Egypt, while commonly known for being home to the longest river in the world, the Nile, and the pyramids, is a country that transcends the Pharaohs with its abundance of culture, architecture, natural ecosystems, and stories. See our Cairo Travel Guide for helpful tips and recommendations.
This Cairo Travel Guide was written by Angie Balata, who lived, studied and worked in Cairo for 17 years.
Home to over 90 million people, this country straddles Africa and the Arab region and is bordered by the Mediterranean Ocean and the Red Sea making it a mosaic of geographical landscapes, cultures, languages, foods, and histories. And, while many visit this north African nation for its historical wealth, from pyramids and Pharaohs to temples and museums, not discovering all the other things it offers will surely mean missing out on some of the world’s most important treasures.
Once you are done with customs and after you have picked up your luggage, it’s time to have your first haggling experience. There will be many taxi and limousine companies seeking your business, but if you have access to Internet on your mobile, it is best to use UBER or CAREEM (the local alternative to Uber).
Cairo is a booming mega city of over 24 million people, which makes traffic frustrating at times and ensures that the city never sleeps. Do not underestimate the effect this has on one’s energy, so don’t shy away from a midday siesta (a common practice locally) because Cairo has as much adventure during the day as it does at night.
Use this Cairo Travel Guide to explore the Pyramids and beyond.
Around Cairo: Exploring the Pyramids
Start your adventure off by visiting the Pyramids in Haram, the furthermost end of Cairo (and in the opposite direction of the airport). The pyramids complex consists of the three major pyramids, Menkaure, Khafre and Khufu, and the great Sphinx.
Because of the heat and traffic, make sure to start your pyramid trip early in the morning. At the pyramids, several local services are offered including tours, and horse and camel rides.
Social Impact Traveller Tip: While a tour is not necessary, unless you are a major history buff, it is advisable to arrange a tour before you go to the pyramids. Keep in mind it is customary to offer a tip to service providers, which often ranges between 15-20%.
The only pyramid where visitors are allowed in is the big pyramid, Khufu, and you will need to pay for an additional ticket to the general admission ticket. Keep in mind that due to the altitude, the oxygen is thinner inside Khufu and it is not suggested that those with respiratory problems do this.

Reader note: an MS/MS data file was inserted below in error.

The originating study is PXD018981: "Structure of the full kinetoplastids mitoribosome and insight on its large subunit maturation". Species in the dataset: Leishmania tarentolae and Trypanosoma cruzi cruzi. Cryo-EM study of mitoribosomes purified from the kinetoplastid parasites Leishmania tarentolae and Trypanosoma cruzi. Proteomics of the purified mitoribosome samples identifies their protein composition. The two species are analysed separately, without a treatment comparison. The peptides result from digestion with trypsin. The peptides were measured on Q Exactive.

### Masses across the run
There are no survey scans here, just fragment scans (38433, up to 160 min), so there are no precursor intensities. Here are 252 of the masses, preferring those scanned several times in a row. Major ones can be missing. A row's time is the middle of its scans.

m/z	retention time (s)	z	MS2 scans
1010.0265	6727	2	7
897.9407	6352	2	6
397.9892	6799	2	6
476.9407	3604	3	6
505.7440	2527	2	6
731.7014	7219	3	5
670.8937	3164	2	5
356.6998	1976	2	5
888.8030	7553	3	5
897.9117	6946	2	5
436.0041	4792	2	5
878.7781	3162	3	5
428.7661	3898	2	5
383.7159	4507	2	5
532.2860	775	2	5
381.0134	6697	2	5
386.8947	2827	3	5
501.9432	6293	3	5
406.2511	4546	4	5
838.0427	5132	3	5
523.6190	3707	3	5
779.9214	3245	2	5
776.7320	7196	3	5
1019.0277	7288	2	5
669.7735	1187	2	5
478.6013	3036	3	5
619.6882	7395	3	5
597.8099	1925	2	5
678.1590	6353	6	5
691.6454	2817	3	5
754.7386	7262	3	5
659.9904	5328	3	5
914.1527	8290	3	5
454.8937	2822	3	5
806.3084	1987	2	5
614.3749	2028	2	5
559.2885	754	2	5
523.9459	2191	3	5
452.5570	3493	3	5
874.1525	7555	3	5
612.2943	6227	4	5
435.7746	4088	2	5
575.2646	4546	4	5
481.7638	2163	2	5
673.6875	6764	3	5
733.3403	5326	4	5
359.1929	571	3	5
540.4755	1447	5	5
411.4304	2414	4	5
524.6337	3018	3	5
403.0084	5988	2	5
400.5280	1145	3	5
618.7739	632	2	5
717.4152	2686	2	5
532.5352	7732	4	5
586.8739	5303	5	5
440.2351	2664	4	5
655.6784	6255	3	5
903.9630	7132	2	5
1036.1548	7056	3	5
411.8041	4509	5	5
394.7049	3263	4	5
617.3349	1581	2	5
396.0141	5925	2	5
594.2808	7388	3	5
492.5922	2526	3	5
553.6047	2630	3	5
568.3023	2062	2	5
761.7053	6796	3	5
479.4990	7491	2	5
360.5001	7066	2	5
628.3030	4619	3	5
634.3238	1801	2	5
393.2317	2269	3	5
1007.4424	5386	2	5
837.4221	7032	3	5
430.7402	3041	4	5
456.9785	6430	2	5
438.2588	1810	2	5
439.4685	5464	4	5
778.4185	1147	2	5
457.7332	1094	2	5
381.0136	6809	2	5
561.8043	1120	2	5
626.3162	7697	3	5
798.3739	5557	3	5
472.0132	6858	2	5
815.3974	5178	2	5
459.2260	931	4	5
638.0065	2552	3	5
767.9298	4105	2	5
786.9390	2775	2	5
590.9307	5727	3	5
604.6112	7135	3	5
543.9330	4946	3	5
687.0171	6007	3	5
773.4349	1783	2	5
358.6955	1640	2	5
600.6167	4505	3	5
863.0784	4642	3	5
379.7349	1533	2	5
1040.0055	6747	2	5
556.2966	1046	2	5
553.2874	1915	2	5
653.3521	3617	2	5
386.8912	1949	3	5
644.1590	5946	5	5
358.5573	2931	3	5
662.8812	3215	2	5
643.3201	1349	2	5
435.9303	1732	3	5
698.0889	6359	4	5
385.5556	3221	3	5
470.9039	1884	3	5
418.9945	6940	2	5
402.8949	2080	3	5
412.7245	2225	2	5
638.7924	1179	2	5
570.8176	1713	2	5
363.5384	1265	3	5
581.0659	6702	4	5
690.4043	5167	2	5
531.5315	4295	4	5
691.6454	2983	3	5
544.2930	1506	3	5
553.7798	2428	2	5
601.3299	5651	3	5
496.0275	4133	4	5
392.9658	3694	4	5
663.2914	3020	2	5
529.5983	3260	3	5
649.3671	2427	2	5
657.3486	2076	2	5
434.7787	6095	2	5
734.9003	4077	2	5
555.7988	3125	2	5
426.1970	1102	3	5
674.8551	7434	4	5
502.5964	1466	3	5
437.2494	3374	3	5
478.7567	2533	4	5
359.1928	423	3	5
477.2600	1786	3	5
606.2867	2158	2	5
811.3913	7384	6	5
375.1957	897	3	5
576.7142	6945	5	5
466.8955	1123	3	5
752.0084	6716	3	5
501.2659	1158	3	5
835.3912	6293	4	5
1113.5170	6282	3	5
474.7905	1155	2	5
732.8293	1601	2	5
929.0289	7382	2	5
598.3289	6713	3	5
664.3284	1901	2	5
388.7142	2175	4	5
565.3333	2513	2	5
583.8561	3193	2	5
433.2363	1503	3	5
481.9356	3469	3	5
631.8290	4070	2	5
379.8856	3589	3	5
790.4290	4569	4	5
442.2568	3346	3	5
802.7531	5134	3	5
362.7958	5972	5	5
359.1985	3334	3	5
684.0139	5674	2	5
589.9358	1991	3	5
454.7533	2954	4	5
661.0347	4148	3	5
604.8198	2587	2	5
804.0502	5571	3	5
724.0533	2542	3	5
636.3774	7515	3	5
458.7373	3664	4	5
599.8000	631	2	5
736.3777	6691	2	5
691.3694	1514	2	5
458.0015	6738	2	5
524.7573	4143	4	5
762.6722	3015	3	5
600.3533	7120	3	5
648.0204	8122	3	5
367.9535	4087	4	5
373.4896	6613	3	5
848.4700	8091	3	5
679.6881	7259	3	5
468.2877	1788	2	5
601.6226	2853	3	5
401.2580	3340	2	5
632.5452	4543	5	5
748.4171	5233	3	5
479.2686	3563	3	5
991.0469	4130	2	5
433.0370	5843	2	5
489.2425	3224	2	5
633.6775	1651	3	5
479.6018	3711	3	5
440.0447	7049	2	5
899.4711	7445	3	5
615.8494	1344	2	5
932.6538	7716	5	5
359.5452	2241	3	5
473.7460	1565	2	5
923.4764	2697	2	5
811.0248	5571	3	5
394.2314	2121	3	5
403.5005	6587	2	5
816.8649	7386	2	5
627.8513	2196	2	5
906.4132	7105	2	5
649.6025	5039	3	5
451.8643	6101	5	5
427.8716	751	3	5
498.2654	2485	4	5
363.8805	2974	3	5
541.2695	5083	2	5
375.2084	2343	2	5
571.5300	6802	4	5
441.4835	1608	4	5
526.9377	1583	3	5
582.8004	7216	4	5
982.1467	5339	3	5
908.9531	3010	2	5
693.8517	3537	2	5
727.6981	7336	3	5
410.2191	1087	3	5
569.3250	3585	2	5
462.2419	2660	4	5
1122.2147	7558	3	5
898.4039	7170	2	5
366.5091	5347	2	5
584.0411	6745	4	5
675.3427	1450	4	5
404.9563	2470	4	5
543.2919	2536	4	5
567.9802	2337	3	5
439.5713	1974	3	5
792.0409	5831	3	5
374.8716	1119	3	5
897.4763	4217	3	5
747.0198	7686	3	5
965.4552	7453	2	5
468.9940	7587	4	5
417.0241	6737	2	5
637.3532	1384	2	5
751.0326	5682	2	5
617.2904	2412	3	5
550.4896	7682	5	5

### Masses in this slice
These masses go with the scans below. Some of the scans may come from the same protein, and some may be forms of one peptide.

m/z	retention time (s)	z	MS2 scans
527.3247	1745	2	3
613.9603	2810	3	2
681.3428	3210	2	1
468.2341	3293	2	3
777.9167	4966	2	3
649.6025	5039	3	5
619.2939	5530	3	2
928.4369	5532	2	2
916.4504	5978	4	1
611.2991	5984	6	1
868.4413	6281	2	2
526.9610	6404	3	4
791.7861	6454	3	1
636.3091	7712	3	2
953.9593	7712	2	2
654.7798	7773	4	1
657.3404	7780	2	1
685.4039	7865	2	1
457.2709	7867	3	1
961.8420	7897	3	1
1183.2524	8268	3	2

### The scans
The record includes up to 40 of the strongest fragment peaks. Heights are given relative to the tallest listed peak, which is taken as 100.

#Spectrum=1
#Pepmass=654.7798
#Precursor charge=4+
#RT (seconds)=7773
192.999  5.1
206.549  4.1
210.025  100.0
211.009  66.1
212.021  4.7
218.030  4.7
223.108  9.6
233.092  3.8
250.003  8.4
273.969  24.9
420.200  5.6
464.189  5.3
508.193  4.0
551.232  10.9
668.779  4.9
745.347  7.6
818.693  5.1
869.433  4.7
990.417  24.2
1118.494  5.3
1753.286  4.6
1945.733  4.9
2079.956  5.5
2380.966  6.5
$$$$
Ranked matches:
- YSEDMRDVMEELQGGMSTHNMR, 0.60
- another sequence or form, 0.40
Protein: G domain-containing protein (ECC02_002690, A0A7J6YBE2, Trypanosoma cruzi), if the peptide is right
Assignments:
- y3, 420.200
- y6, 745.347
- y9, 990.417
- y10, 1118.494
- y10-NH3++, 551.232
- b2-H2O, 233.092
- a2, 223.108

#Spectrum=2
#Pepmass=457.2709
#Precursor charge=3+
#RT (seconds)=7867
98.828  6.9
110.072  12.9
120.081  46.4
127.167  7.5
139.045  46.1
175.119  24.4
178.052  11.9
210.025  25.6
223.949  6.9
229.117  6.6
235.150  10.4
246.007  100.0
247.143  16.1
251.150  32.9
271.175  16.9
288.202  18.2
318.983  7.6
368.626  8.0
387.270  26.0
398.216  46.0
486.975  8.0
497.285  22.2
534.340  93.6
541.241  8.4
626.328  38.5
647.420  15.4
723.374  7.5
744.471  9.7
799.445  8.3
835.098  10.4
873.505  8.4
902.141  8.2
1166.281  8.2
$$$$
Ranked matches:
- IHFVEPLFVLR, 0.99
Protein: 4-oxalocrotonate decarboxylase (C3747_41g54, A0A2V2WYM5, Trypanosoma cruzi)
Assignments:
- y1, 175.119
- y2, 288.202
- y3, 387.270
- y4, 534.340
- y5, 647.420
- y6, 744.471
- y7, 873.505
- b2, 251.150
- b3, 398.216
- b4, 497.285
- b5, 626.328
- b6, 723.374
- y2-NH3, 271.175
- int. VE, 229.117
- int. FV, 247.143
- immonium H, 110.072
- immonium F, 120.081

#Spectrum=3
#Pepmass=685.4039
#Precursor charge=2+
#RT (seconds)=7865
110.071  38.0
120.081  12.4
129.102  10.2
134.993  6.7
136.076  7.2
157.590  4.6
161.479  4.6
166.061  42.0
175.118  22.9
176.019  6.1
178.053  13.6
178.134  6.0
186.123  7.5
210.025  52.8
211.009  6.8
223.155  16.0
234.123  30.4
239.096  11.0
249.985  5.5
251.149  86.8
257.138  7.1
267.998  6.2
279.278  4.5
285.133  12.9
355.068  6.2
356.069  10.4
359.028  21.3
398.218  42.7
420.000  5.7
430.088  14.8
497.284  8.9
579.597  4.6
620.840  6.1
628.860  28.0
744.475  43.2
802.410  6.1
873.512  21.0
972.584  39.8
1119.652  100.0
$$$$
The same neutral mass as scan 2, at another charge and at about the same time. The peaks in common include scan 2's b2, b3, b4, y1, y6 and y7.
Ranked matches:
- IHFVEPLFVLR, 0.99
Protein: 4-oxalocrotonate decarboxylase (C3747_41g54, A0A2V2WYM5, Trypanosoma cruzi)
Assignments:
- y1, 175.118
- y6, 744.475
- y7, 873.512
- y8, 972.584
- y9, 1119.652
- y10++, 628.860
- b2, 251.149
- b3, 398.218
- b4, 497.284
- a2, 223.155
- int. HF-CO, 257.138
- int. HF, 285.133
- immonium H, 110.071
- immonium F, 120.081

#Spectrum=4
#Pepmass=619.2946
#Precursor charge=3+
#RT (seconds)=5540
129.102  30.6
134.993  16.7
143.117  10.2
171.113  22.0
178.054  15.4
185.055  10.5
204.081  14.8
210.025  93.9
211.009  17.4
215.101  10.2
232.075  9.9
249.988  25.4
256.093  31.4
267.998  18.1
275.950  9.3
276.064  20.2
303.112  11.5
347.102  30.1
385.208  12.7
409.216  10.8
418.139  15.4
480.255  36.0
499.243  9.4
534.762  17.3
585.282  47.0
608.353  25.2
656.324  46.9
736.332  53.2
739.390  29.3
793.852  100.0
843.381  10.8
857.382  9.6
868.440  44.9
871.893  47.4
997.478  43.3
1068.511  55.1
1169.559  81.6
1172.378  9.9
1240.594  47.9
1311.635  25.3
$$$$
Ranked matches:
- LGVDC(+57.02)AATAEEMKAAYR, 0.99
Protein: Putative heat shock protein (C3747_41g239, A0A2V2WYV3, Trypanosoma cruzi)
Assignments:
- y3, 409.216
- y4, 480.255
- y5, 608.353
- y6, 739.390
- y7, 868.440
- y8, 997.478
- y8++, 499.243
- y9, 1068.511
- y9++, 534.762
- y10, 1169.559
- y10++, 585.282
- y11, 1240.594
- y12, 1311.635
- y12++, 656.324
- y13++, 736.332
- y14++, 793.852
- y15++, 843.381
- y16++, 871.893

See the great Pyramids of Cairo, Egypt
Downtown & Around: Cairo Travel Guide
Downtown Cairo was the epicentre of the 2011 Revolution, which produced some of the most exciting street art in the world. Remnants of that art can still be found on the walls of the American University of Cairo. With its hustle and bustle, the downtown is the true heart of Cairo. The uniquely French inspired architecture concentric squares hold centuries of stories that can be still be found in the area’s renowned landmarks like Groppi and Café Riche.
Local Walking Tours
But, to truly experience the downtown and understand how cinema interacted with the rich and the poor and the architecture and the economics, we suggest a walking tour. One of the most prolific and engaging walking tours is offered by CLUSTER, an organization founded by a group of architects who wanted to preserve the urban beauty of the downtown while engaging the arts and cultural history of the area.
Social Impact Traveller Tip: Try the Cairo D-Tour, a weekly Friday tour that takes visitors through the main streets and back alleys, revealing the historic significance behind its decaying structures.
History and Culture
Memphis Museum near Cairo
Downtown is also home to several key historical and cultural institutions. For those wanting to see what was in the Pyramids many centuries ago, the Cairo Museum, is home to one of the largest collections of mummies and Pharaonic antiquities. For culture lovers, the Geographic Society of Egypt Museum holds one of the best collections of cultural artifacts, in spite of the name. Manial Palace is a complex built in the 20th century and features interiors the fuse Ottoman, Moor, Persian and European styles.
Social Impact Traveller Tip: MAKAN is most definitely the place to go to hear many of the folkloric music acts of Egypt, but, especially for zaar music—an old cultural form of music that is organized around the leadership of women.
Authentic Local Experiences
End the day with dinner at the nearby Felfela restaurant for a truly authentic Egyptian meal. Or if you are feeling adventurous head over to Koshari Abu Tarek for one of Egypt’s national dishes, koshary, a fulfilling mixture of pasta, rice, chickpeas, and brown lentils topped with cumin-spiced tomato sauce and crunchy onions.
In nearby Garden city, take a felucca ride around the downtown portion of the Nile from any of the vendors lining the Nile. We suggest the vendor directly across from the Four Seasons downtown. While we cannot claim that the coffee is particularly good in Cairo, the café culture is massive with all kinds of configurations, including the cafes that revolve around arts and culture. For a taste of contemporary and indie music, make sure to visit ROOM ART SPACE, where coffee essentially meets music. For a more chill/spiritual artistic and coffee experience, check out Sufi Bookstore. As Garden City is where most diplomatic missions are located, food options here tend to be stellar. We suggest the mouth-watering Lebanese import, Taboula,